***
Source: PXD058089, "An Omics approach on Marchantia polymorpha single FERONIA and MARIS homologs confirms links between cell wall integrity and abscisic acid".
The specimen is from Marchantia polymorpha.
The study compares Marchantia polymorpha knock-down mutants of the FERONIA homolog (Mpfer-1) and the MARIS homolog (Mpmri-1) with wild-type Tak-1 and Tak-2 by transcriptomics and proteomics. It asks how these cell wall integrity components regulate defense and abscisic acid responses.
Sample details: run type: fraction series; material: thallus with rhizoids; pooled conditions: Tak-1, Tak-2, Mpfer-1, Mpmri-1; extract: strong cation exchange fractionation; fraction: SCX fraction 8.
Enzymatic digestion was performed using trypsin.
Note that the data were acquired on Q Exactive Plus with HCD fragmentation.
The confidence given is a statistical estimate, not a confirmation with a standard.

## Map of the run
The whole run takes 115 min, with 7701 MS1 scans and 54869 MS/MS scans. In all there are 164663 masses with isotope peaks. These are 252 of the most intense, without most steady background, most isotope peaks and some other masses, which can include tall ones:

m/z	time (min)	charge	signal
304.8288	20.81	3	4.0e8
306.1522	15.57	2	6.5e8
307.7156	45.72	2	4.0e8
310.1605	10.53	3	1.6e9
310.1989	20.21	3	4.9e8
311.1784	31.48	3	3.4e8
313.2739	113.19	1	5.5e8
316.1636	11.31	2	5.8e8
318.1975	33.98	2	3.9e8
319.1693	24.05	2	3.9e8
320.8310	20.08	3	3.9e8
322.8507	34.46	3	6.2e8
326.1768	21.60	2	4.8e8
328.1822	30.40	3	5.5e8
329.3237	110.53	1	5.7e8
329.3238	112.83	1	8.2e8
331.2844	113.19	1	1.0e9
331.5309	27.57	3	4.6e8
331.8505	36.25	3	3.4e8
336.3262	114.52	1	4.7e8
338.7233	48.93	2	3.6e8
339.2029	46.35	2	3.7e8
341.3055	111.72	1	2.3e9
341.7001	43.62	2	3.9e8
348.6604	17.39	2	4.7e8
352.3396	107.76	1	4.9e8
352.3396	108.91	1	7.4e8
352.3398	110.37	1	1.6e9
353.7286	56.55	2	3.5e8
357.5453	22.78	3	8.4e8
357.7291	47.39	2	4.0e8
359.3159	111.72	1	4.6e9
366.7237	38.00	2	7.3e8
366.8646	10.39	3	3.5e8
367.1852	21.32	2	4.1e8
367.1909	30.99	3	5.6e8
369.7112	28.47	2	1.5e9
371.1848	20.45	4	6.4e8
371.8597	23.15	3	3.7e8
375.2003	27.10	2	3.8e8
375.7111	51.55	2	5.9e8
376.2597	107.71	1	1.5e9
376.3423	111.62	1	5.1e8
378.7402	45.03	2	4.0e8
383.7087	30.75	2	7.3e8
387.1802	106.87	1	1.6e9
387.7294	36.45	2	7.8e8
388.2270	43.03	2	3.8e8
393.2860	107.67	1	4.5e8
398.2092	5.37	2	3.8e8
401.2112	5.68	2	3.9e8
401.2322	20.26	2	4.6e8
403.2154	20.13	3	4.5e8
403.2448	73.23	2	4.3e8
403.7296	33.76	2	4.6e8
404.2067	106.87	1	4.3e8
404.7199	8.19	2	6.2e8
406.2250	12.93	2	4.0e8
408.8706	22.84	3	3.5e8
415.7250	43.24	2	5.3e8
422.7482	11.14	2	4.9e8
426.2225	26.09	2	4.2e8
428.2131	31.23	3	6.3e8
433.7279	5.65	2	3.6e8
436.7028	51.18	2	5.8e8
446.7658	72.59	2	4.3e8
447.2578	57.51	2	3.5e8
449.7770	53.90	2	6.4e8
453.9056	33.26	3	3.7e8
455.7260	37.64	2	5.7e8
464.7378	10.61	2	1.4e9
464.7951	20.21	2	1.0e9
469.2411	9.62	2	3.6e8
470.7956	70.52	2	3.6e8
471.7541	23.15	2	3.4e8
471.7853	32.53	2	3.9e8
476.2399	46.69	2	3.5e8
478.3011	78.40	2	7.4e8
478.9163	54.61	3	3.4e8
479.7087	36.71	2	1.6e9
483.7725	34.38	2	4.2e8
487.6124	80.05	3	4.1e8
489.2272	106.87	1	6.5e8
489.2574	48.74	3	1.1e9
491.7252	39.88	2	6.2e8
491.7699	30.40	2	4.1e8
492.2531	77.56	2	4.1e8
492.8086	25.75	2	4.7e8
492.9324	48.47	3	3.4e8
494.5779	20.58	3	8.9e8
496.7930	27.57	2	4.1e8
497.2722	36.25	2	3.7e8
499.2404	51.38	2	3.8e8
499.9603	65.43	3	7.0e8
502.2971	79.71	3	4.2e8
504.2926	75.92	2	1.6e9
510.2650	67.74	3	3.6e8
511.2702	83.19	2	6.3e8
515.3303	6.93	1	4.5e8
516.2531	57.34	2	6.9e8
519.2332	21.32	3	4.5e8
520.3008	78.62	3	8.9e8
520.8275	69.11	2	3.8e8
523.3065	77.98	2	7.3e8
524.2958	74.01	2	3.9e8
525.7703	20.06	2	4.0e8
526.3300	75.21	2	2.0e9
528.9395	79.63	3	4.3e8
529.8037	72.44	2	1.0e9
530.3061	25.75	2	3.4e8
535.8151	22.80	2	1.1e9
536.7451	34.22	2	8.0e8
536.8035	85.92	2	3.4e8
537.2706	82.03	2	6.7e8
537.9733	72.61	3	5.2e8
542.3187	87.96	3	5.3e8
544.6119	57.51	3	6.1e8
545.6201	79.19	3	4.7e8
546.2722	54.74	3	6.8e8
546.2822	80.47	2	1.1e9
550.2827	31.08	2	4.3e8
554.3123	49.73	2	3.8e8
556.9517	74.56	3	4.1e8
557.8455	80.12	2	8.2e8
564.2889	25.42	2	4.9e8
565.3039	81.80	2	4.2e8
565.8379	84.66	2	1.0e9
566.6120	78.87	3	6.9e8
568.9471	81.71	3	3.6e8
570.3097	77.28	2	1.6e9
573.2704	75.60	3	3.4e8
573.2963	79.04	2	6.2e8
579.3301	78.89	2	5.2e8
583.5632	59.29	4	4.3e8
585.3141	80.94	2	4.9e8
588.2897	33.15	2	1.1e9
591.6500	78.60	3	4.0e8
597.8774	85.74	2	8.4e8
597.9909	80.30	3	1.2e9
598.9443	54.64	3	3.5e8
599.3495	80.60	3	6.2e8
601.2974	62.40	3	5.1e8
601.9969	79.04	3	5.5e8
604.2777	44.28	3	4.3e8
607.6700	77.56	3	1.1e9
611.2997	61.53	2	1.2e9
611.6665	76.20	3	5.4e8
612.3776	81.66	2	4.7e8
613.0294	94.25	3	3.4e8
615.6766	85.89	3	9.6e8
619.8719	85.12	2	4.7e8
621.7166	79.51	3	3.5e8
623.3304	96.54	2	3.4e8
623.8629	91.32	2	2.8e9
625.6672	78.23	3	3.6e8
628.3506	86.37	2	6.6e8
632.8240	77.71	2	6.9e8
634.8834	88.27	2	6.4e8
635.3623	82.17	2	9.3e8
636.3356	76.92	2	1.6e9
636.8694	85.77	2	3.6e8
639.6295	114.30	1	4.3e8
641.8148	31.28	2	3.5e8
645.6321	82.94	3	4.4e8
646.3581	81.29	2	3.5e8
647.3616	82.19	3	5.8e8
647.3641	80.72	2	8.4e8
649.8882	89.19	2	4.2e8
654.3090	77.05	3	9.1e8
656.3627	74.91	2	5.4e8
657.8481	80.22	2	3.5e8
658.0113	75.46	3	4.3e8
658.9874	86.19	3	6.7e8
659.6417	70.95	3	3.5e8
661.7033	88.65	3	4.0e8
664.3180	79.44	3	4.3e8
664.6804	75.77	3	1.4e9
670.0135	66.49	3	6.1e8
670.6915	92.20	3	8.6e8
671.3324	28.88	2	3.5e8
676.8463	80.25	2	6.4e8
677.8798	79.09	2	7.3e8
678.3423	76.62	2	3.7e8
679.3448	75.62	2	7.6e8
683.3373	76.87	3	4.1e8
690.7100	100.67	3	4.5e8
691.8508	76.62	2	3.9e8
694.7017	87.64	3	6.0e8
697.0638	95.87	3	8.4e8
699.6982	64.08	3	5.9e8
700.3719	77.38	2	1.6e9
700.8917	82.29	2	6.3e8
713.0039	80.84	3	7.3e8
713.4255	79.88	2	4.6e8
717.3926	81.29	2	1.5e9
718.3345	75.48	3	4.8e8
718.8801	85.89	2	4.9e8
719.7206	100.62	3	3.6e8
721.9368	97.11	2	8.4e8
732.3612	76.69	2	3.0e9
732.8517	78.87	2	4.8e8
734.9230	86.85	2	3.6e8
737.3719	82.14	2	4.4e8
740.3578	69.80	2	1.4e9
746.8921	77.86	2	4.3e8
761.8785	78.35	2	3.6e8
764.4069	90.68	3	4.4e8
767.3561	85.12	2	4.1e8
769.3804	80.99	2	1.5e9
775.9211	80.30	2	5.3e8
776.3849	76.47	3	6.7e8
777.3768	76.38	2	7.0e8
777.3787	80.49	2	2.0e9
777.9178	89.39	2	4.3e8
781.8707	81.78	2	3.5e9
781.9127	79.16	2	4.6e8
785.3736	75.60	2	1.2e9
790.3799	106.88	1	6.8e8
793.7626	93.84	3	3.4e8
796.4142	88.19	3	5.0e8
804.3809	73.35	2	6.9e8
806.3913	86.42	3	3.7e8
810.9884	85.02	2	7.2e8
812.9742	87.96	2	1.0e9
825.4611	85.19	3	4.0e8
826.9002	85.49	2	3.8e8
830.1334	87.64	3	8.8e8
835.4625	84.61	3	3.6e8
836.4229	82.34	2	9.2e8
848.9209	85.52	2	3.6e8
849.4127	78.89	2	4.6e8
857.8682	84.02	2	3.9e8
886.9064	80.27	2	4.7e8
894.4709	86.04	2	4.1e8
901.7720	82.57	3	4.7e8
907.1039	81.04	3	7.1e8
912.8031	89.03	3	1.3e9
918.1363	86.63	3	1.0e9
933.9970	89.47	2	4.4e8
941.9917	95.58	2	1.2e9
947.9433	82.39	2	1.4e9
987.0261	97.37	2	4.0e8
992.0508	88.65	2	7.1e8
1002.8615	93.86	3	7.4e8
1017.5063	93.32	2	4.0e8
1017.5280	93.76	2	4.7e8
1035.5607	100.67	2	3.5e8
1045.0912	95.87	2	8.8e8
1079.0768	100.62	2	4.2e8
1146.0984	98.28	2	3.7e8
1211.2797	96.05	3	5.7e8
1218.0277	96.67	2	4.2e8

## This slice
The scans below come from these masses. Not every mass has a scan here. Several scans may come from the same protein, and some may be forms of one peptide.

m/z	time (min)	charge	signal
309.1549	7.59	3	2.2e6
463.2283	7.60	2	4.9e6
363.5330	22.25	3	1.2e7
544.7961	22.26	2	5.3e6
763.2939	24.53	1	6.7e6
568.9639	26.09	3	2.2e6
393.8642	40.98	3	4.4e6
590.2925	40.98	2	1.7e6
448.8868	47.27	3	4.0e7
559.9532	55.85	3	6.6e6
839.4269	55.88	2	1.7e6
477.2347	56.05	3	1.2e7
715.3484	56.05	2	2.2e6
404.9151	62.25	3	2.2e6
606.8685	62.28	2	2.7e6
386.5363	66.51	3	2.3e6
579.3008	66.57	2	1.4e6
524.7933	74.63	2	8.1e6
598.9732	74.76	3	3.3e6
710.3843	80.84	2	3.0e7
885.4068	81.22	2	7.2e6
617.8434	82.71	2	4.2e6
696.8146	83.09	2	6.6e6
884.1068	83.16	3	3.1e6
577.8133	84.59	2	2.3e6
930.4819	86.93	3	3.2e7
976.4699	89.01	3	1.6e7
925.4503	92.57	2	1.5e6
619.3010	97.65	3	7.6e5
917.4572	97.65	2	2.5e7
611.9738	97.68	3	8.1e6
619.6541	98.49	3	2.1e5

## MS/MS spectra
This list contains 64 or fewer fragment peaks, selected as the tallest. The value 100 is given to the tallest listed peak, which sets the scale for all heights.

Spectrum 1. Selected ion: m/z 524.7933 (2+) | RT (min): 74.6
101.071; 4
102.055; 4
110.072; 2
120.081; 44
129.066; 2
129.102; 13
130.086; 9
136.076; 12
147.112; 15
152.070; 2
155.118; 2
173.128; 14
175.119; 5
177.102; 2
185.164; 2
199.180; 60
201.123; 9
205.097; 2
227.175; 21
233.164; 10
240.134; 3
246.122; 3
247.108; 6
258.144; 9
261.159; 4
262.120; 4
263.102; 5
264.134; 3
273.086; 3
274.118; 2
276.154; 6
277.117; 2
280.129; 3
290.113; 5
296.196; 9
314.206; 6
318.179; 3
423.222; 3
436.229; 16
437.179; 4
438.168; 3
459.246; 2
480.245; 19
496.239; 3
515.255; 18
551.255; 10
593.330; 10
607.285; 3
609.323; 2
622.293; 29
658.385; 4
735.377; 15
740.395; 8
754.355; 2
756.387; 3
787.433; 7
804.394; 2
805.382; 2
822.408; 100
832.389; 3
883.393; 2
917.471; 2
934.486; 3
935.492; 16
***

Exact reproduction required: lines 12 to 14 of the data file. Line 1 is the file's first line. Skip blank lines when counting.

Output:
306.1522	15.57	2	6.5e8
307.7156	45.72	2	4.0e8
310.1605	10.53	3	1.6e9